Officer, I salute you
The Grime of Crime
Having signed the Official Secrets Act I can’t talk about my crime investigation work with the Police, but I can talk about the courage and humanity I've witnessed behind it.
There are a few things I now know that when I see a Police Officer I give a mental salute of respect and thanks.
Naively, I used to take the Police for granted; they were something we paid for in our taxes that gave speeding tickets and kept the streets safe. But I didn’t comprehend quite how safe. They are the thin blue human line, the wall that holds back a host of evil seeping into our protected ‘bubble’ of a life.
I used to live in my own little bubble - a struggling single mum, rushing to work, paying the bills, driving within the speed limit, trying to be a good citizen, having the odd moan about taxes and the rising crime rates in the area. Little did I know!
I've now peered over the other side of that wall, worked amongst them and realised how much is held back from us. How much we are protected, how much worse it could be and how much we have to be grateful for. They are worth every penny and more.
The world they face on the other side of that wall is dark and these brave Officers, often with young families of their own, face it 24/7 on our behalf. Relatively unarmed, courageous men and women walk into potentially dangerous, emotionally crippling, risk critical situations every minute of every day, year in year out.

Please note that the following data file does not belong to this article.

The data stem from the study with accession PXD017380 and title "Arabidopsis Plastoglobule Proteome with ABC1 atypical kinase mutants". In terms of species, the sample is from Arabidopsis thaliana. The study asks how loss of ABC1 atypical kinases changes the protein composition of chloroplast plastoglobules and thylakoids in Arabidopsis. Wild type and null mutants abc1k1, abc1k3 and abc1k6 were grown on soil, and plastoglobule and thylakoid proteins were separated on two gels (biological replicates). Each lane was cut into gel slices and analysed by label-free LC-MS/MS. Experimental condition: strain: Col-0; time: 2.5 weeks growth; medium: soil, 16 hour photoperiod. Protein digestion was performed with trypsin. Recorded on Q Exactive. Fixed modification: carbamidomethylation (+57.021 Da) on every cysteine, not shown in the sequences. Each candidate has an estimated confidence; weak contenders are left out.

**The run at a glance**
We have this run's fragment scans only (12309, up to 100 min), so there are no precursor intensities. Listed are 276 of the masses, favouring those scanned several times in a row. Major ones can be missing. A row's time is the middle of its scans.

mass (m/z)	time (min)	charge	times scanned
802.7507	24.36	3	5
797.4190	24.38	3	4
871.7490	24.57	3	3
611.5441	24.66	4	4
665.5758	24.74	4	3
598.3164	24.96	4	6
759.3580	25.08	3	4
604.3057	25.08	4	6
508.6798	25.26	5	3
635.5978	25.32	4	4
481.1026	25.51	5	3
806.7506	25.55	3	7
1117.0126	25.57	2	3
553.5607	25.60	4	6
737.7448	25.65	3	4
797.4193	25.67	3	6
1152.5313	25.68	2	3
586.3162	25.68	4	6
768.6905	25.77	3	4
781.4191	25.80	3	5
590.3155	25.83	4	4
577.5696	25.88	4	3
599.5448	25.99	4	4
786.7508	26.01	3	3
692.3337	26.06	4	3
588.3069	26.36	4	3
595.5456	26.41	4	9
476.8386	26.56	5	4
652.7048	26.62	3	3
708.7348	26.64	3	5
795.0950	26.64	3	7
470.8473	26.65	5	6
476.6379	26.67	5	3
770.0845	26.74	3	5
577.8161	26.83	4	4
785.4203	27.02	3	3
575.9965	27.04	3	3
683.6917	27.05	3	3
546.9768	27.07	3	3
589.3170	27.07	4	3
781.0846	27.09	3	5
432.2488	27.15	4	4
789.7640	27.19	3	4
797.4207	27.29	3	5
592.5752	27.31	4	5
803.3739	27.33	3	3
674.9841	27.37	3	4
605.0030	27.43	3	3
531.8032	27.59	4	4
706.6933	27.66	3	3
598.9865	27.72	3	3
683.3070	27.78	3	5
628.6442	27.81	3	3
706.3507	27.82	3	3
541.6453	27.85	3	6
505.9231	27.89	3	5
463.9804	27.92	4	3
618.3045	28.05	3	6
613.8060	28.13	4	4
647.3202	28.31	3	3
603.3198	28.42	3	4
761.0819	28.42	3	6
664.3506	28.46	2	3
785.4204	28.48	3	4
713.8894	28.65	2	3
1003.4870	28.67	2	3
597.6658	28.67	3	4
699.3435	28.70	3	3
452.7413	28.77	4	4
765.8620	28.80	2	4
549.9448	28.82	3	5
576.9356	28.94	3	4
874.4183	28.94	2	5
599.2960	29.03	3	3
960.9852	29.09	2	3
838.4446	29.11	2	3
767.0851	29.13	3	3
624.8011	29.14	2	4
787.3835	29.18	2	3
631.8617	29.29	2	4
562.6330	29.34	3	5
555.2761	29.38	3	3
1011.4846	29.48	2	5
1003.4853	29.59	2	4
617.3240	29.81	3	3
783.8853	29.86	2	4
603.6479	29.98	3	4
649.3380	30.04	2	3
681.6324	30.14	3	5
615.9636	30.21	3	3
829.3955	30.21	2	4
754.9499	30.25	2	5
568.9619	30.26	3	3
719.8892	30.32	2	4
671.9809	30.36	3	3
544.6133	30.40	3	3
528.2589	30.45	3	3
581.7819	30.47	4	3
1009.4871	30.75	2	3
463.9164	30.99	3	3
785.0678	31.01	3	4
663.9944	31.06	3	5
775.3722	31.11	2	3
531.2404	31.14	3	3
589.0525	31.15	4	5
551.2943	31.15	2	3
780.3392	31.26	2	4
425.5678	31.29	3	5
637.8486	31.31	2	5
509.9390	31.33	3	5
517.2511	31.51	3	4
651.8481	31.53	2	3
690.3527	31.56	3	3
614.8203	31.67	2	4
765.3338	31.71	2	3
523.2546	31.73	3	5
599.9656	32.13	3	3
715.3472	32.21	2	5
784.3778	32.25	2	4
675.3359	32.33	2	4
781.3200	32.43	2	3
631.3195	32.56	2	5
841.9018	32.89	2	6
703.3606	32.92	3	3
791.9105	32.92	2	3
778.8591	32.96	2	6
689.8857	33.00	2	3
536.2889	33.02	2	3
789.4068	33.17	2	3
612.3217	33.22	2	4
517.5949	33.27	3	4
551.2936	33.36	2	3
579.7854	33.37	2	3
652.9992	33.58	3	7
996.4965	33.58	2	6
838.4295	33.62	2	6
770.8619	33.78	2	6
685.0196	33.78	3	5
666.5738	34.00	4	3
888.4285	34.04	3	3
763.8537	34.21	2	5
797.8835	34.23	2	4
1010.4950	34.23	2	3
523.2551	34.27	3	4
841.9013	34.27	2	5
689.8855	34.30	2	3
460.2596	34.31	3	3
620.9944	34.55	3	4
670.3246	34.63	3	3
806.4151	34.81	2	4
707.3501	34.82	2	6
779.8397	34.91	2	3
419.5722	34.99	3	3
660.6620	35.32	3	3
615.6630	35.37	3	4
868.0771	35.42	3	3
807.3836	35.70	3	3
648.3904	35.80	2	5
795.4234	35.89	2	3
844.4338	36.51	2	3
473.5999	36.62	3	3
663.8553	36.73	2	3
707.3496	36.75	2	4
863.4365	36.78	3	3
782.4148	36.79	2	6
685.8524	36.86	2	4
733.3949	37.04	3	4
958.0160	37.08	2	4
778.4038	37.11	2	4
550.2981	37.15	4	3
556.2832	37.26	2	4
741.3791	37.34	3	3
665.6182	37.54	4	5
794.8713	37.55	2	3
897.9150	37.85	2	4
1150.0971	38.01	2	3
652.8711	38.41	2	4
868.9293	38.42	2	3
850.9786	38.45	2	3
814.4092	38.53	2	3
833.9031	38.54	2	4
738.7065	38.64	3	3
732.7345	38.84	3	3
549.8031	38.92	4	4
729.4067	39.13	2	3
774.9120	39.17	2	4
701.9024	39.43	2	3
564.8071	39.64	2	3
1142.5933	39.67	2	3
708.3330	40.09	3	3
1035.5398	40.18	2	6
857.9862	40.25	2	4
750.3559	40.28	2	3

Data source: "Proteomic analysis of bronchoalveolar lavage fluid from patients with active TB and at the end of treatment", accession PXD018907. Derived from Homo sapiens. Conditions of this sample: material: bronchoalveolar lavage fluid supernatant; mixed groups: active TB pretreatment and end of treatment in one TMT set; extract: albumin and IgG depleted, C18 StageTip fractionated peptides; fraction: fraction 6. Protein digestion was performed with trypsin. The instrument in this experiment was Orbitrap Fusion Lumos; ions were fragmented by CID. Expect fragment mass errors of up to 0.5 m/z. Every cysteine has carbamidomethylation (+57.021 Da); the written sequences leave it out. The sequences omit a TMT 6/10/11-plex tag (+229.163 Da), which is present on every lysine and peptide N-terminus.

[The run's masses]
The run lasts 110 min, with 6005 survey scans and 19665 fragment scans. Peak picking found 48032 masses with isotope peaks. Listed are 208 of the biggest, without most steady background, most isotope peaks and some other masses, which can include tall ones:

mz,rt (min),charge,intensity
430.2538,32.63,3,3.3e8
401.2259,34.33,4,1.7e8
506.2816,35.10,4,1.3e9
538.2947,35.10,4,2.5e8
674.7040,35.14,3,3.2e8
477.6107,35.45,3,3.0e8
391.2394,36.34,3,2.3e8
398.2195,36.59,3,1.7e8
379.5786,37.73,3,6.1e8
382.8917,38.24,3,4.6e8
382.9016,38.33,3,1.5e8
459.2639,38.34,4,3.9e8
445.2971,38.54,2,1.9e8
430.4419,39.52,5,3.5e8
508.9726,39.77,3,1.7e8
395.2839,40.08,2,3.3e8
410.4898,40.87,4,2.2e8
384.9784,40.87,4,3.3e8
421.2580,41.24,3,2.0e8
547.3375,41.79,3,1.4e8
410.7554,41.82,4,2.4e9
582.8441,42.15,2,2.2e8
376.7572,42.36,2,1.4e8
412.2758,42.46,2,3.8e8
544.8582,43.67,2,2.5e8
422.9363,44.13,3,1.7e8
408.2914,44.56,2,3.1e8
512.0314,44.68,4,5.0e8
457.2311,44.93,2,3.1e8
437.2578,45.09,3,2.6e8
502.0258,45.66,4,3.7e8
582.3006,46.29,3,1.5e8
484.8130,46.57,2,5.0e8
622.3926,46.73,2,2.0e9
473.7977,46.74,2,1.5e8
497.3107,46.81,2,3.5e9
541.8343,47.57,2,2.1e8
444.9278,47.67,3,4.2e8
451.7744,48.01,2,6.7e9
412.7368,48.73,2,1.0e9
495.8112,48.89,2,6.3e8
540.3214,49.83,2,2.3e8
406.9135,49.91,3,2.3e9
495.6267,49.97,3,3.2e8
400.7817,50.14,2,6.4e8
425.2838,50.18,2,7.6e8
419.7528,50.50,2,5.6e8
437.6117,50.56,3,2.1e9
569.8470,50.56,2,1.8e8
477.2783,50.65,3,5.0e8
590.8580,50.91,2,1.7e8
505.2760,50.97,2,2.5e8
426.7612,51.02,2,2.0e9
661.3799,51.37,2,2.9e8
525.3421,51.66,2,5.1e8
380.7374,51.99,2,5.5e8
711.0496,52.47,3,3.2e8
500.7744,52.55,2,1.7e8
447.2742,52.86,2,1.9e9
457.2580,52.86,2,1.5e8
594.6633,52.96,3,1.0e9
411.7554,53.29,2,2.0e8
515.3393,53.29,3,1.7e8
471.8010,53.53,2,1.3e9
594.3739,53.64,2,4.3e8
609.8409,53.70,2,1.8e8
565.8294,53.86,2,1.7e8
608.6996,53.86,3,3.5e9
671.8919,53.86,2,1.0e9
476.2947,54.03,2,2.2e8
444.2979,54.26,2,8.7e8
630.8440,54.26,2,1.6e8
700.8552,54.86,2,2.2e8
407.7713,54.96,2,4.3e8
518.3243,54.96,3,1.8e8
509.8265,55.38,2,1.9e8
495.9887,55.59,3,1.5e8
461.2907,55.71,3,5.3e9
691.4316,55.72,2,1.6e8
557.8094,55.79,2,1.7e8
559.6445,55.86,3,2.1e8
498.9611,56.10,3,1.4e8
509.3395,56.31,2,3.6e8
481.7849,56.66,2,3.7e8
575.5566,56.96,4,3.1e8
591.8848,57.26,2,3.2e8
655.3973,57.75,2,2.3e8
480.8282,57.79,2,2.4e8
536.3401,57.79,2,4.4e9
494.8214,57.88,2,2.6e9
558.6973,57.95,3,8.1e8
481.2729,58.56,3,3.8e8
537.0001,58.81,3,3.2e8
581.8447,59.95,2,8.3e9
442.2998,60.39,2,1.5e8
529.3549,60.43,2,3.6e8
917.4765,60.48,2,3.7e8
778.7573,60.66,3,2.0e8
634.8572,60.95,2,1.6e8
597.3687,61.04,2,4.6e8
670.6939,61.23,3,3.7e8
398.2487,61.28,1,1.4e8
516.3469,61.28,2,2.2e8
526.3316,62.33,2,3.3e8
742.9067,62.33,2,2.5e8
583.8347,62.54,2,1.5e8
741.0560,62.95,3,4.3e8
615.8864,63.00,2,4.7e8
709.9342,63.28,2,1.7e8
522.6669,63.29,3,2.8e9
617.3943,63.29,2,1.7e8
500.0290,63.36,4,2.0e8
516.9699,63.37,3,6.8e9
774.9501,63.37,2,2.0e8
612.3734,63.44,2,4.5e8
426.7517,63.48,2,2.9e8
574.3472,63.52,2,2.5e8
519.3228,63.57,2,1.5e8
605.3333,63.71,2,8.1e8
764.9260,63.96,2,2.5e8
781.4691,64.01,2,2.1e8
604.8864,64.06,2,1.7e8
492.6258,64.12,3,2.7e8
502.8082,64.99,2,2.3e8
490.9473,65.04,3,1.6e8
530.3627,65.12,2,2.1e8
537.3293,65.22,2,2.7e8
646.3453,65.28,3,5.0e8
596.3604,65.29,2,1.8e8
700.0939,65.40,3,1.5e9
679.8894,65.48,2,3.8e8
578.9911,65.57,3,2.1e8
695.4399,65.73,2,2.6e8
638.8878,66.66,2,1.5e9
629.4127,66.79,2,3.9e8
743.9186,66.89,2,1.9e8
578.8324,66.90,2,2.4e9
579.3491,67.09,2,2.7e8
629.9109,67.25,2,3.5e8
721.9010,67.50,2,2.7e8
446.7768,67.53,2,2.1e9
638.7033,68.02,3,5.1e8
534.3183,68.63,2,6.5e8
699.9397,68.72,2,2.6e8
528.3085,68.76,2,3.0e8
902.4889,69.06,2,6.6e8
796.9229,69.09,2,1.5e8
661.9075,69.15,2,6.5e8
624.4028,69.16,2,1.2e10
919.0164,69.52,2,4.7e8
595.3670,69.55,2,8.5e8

They start their shift never knowing what they’ll be facing from one minute to the next. A call comes in from a distressed civilian and they’re off… to everything from saving puppies and walking old ladies across the street, to picking up body parts at road traffic incidents, suicides, terrorist attacks and murders.
From dealing with drunks, drug addicts, trafficking, domestic violence, organised crime gangs and mental health issues, to sifting through the paraphernalia of paedophiles, killers and rapists (some images never leave you). From breaking news to loved ones, sourcing evidence and liaising with CPS to dealing with the massive intricate paperwork of getting a file to court and justice for the victim.
They are tough and caring, often going out of their way to help others, managing to keep calm when being spat at, kicked, abused and criticised by certain members of the public - who are often first in line to dial the 9's when they or their loved ones need help.
Governments, listen up - protecting our loved ones, homes and freedom is paramount.
We need more of Officers on the streets, more funding, not cuts as has been the short-sighted trend of late.
Cuts enable criminals and disable society.
The wall needs to be strengthened, not weakened.
Officers... I salute you, thank you.